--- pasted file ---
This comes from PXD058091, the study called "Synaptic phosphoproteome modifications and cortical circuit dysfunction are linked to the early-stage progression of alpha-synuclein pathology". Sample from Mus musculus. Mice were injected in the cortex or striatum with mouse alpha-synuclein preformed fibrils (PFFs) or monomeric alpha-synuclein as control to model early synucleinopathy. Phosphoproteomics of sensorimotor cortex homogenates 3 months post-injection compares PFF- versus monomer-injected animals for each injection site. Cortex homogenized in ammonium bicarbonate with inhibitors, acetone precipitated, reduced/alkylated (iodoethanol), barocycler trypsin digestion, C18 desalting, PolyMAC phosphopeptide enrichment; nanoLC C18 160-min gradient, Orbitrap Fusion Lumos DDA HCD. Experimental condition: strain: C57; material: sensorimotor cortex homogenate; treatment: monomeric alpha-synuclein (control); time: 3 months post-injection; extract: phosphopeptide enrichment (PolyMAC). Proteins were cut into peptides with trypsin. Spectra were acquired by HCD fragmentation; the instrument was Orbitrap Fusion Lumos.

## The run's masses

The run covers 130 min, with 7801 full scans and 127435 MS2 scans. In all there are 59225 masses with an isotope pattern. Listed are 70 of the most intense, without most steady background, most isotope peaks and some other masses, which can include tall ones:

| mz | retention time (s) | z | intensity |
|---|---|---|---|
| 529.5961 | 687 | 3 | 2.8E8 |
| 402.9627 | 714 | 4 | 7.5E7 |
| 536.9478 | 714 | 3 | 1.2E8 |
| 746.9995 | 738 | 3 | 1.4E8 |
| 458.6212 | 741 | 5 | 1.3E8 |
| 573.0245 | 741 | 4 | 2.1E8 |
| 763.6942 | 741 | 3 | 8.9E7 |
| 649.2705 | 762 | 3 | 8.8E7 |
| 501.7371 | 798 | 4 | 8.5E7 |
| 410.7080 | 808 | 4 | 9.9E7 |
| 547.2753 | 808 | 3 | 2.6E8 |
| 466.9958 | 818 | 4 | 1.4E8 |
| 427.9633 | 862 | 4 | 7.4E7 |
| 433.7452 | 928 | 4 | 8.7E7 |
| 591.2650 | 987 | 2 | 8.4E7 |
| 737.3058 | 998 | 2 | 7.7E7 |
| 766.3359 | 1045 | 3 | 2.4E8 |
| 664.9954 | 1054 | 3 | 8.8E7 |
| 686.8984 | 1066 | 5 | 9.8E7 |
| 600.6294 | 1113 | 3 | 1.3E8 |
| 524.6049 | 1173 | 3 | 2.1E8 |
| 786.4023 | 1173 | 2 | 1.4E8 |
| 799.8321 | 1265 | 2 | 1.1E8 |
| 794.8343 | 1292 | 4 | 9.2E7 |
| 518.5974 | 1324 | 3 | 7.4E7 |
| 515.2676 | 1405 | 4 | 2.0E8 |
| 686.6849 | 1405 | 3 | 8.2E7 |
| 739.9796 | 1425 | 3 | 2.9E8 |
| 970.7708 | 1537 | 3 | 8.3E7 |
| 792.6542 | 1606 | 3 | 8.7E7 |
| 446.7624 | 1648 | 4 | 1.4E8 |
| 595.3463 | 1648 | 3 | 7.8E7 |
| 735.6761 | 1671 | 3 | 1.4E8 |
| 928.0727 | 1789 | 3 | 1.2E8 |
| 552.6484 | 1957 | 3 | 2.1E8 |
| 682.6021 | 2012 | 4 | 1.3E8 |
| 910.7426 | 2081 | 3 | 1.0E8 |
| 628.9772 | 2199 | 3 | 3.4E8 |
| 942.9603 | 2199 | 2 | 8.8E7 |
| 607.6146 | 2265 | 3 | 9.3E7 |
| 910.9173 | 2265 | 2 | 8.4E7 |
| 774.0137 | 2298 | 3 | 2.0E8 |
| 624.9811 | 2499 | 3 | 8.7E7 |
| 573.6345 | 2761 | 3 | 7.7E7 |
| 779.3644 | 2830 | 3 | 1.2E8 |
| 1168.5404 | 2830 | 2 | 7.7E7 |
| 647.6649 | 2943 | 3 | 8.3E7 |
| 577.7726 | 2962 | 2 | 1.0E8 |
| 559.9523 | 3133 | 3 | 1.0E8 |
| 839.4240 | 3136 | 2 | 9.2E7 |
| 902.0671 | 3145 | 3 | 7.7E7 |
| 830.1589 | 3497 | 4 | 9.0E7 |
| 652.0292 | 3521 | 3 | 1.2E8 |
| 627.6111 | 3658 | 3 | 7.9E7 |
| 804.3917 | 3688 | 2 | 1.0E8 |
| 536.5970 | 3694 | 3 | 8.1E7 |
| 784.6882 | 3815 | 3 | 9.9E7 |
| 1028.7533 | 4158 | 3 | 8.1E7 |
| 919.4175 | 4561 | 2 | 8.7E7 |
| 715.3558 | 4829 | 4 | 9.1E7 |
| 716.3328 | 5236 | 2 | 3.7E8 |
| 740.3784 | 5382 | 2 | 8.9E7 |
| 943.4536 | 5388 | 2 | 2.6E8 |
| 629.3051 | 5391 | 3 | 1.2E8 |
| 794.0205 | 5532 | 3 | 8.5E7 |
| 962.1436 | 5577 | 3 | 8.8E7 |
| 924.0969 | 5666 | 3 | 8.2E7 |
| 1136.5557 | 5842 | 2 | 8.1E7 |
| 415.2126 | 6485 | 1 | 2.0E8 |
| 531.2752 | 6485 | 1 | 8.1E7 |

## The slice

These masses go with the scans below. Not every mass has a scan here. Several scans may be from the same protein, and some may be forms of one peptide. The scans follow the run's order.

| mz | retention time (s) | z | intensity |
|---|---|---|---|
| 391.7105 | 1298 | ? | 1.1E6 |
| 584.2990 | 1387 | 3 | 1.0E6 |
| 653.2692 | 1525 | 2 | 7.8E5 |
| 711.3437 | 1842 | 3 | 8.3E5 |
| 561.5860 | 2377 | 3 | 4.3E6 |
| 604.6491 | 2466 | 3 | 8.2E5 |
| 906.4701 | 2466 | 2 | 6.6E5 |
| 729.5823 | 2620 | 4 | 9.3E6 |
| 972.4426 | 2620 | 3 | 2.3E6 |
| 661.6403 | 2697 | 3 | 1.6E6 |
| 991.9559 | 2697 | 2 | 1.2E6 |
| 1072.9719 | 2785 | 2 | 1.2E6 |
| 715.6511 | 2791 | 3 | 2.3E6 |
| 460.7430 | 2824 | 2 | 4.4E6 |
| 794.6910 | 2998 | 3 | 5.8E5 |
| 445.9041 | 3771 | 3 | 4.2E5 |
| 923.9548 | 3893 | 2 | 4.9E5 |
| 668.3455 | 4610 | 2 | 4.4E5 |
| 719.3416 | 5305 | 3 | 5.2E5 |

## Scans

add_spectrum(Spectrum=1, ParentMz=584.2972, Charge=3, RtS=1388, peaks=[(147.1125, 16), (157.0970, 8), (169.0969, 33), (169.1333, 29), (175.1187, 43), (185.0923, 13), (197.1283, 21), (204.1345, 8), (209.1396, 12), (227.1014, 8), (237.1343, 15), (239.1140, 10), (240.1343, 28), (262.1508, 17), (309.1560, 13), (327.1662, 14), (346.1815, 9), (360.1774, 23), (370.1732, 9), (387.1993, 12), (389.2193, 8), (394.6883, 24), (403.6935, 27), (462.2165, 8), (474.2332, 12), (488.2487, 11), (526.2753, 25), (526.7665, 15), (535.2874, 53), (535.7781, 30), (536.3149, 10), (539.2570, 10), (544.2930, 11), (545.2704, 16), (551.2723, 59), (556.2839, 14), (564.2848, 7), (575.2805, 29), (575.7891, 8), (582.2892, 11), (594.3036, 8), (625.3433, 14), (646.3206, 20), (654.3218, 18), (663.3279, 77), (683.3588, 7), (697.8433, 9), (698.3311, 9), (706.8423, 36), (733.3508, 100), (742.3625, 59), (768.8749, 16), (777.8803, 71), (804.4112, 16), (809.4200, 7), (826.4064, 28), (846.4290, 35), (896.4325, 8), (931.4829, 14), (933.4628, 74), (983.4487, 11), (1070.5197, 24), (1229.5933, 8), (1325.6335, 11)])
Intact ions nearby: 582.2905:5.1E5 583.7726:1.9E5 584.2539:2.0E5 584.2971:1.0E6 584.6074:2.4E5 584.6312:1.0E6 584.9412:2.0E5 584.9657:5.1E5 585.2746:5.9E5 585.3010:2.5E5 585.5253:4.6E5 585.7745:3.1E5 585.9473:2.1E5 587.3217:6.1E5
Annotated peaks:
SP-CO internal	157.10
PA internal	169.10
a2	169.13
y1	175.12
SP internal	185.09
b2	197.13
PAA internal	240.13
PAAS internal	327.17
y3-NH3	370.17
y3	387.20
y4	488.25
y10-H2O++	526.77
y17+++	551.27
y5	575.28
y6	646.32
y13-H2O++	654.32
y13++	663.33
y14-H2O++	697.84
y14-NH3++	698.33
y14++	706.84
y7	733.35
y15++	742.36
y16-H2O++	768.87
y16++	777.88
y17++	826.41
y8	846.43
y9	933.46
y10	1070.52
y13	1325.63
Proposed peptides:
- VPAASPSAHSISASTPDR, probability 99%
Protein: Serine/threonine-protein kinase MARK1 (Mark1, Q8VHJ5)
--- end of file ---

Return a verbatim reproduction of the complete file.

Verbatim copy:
This comes from PXD058091, the study called "Synaptic phosphoproteome modifications and cortical circuit dysfunction are linked to the early-stage progression of alpha-synuclein pathology". Sample from Mus musculus. Mice were injected in the cortex or striatum with mouse alpha-synuclein preformed fibrils (PFFs) or monomeric alpha-synuclein as control to model early synucleinopathy. Phosphoproteomics of sensorimotor cortex homogenates 3 months post-injection compares PFF- versus monomer-injected animals for each injection site. Cortex homogenized in ammonium bicarbonate with inhibitors, acetone precipitated, reduced/alkylated (iodoethanol), barocycler trypsin digestion, C18 desalting, PolyMAC phosphopeptide enrichment; nanoLC C18 160-min gradient, Orbitrap Fusion Lumos DDA HCD. Experimental condition: strain: C57; material: sensorimotor cortex homogenate; treatment: monomeric alpha-synuclein (control); time: 3 months post-injection; extract: phosphopeptide enrichment (PolyMAC). Proteins were cut into peptides with trypsin. Spectra were acquired by HCD fragmentation; the instrument was Orbitrap Fusion Lumos.

## The run's masses

The run covers 130 min, with 7801 full scans and 127435 MS2 scans. In all there are 59225 masses with an isotope pattern. Listed are 70 of the most intense, without most steady background, most isotope peaks and some other masses, which can include tall ones:

| mz | retention time (s) | z | intensity |
|---|---|---|---|
| 529.5961 | 687 | 3 | 2.8E8 |
| 402.9627 | 714 | 4 | 7.5E7 |
| 536.9478 | 714 | 3 | 1.2E8 |
| 746.9995 | 738 | 3 | 1.4E8 |
| 458.6212 | 741 | 5 | 1.3E8 |
| 573.0245 | 741 | 4 | 2.1E8 |
| 763.6942 | 741 | 3 | 8.9E7 |
| 649.2705 | 762 | 3 | 8.8E7 |
| 501.7371 | 798 | 4 | 8.5E7 |
| 410.7080 | 808 | 4 | 9.9E7 |
| 547.2753 | 808 | 3 | 2.6E8 |
| 466.9958 | 818 | 4 | 1.4E8 |
| 427.9633 | 862 | 4 | 7.4E7 |
| 433.7452 | 928 | 4 | 8.7E7 |
| 591.2650 | 987 | 2 | 8.4E7 |
| 737.3058 | 998 | 2 | 7.7E7 |
| 766.3359 | 1045 | 3 | 2.4E8 |
| 664.9954 | 1054 | 3 | 8.8E7 |
| 686.8984 | 1066 | 5 | 9.8E7 |
| 600.6294 | 1113 | 3 | 1.3E8 |
| 524.6049 | 1173 | 3 | 2.1E8 |
| 786.4023 | 1173 | 2 | 1.4E8 |
| 799.8321 | 1265 | 2 | 1.1E8 |
| 794.8343 | 1292 | 4 | 9.2E7 |
| 518.5974 | 1324 | 3 | 7.4E7 |
| 515.2676 | 1405 | 4 | 2.0E8 |
| 686.6849 | 1405 | 3 | 8.2E7 |
| 739.9796 | 1425 | 3 | 2.9E8 |
| 970.7708 | 1537 | 3 | 8.3E7 |
| 792.6542 | 1606 | 3 | 8.7E7 |
| 446.7624 | 1648 | 4 | 1.4E8 |
| 595.3463 | 1648 | 3 | 7.8E7 |
| 735.6761 | 1671 | 3 | 1.4E8 |
| 928.0727 | 1789 | 3 | 1.2E8 |
| 552.6484 | 1957 | 3 | 2.1E8 |
| 682.6021 | 2012 | 4 | 1.3E8 |
| 910.7426 | 2081 | 3 | 1.0E8 |
| 628.9772 | 2199 | 3 | 3.4E8 |
| 942.9603 | 2199 | 2 | 8.8E7 |
| 607.6146 | 2265 | 3 | 9.3E7 |
| 910.9173 | 2265 | 2 | 8.4E7 |
| 774.0137 | 2298 | 3 | 2.0E8 |
| 624.9811 | 2499 | 3 | 8.7E7 |
| 573.6345 | 2761 | 3 | 7.7E7 |
| 779.3644 | 2830 | 3 | 1.2E8 |
| 1168.5404 | 2830 | 2 | 7.7E7 |
| 647.6649 | 2943 | 3 | 8.3E7 |
| 577.7726 | 2962 | 2 | 1.0E8 |
| 559.9523 | 3133 | 3 | 1.0E8 |
| 839.4240 | 3136 | 2 | 9.2E7 |
| 902.0671 | 3145 | 3 | 7.7E7 |
| 830.1589 | 3497 | 4 | 9.0E7 |
| 652.0292 | 3521 | 3 | 1.2E8 |
| 627.6111 | 3658 | 3 | 7.9E7 |
| 804.3917 | 3688 | 2 | 1.0E8 |
| 536.5970 | 3694 | 3 | 8.1E7 |
| 784.6882 | 3815 | 3 | 9.9E7 |
| 1028.7533 | 4158 | 3 | 8.1E7 |
| 919.4175 | 4561 | 2 | 8.7E7 |
| 715.3558 | 4829 | 4 | 9.1E7 |
| 716.3328 | 5236 | 2 | 3.7E8 |
| 740.3784 | 5382 | 2 | 8.9E7 |
| 943.4536 | 5388 | 2 | 2.6E8 |
| 629.3051 | 5391 | 3 | 1.2E8 |
| 794.0205 | 5532 | 3 | 8.5E7 |
| 962.1436 | 5577 | 3 | 8.8E7 |
| 924.0969 | 5666 | 3 | 8.2E7 |
| 1136.5557 | 5842 | 2 | 8.1E7 |
| 415.2126 | 6485 | 1 | 2.0E8 |
| 531.2752 | 6485 | 1 | 8.1E7 |

## The slice

These masses go with the scans below. Not every mass has a scan here. Several scans may be from the same protein, and some may be forms of one peptide. The scans follow the run's order.

| mz | retention time (s) | z | intensity |
|---|---|---|---|
| 391.7105 | 1298 | ? | 1.1E6 |
| 584.2990 | 1387 | 3 | 1.0E6 |
| 653.2692 | 1525 | 2 | 7.8E5 |
| 711.3437 | 1842 | 3 | 8.3E5 |
| 561.5860 | 2377 | 3 | 4.3E6 |
| 604.6491 | 2466 | 3 | 8.2E5 |
| 906.4701 | 2466 | 2 | 6.6E5 |
| 729.5823 | 2620 | 4 | 9.3E6 |
| 972.4426 | 2620 | 3 | 2.3E6 |
| 661.6403 | 2697 | 3 | 1.6E6 |
| 991.9559 | 2697 | 2 | 1.2E6 |
| 1072.9719 | 2785 | 2 | 1.2E6 |
| 715.6511 | 2791 | 3 | 2.3E6 |
| 460.7430 | 2824 | 2 | 4.4E6 |
| 794.6910 | 2998 | 3 | 5.8E5 |
| 445.9041 | 3771 | 3 | 4.2E5 |
| 923.9548 | 3893 | 2 | 4.9E5 |
| 668.3455 | 4610 | 2 | 4.4E5 |
| 719.3416 | 5305 | 3 | 5.2E5 |

## Scans

add_spectrum(Spectrum=1, ParentMz=584.2972, Charge=3, RtS=1388, peaks=[(147.1125, 16), (157.0970, 8), (169.0969, 33), (169.1333, 29), (175.1187, 43), (185.0923, 13), (197.1283, 21), (204.1345, 8), (209.1396, 12), (227.1014, 8), (237.1343, 15), (239.1140, 10), (240.1343, 28), (262.1508, 17), (309.1560, 13), (327.1662, 14), (346.1815, 9), (360.1774, 23), (370.1732, 9), (387.1993, 12), (389.2193, 8), (394.6883, 24), (403.6935, 27), (462.2165, 8), (474.2332, 12), (488.2487, 11), (526.2753, 25), (526.7665, 15), (535.2874, 53), (535.7781, 30), (536.3149, 10), (539.2570, 10), (544.2930, 11), (545.2704, 16), (551.2723, 59), (556.2839, 14), (564.2848, 7), (575.2805, 29), (575.7891, 8), (582.2892, 11), (594.3036, 8), (625.3433, 14), (646.3206, 20), (654.3218, 18), (663.3279, 77), (683.3588, 7), (697.8433, 9), (698.3311, 9), (706.8423, 36), (733.3508, 100), (742.3625, 59), (768.8749, 16), (777.8803, 71), (804.4112, 16), (809.4200, 7), (826.4064, 28), (846.4290, 35), (896.4325, 8), (931.4829, 14), (933.4628, 74), (983.4487, 11), (1070.5197, 24), (1229.5933, 8), (1325.6335, 11)])
Intact ions nearby: 582.2905:5.1E5 583.7726:1.9E5 584.2539:2.0E5 584.2971:1.0E6 584.6074:2.4E5 584.6312:1.0E6 584.9412:2.0E5 584.9657:5.1E5 585.2746:5.9E5 585.3010:2.5E5 585.5253:4.6E5 585.7745:3.1E5 585.9473:2.1E5 587.3217:6.1E5
Annotated peaks:
SP-CO internal	157.10
PA internal	169.10
a2	169.13
y1	175.12
SP internal	185.09
b2	197.13
PAA internal	240.13
PAAS internal	327.17
y3-NH3	370.17
y3	387.20
y4	488.25
y10-H2O++	526.77
y17+++	551.27
y5	575.28
y6	646.32
y13-H2O++	654.32
y13++	663.33
y14-H2O++	697.84
y14-NH3++	698.33
y14++	706.84
y7	733.35
y15++	742.36
y16-H2O++	768.87
y16++	777.88
y17++	826.41
y8	846.43
y9	933.46
y10	1070.52
y13	1325.63
Proposed peptides:
- VPAASPSAHSISASTPDR, probability 99%
Protein: Serine/threonine-protein kinase MARK1 (Mark1, Q8VHJ5)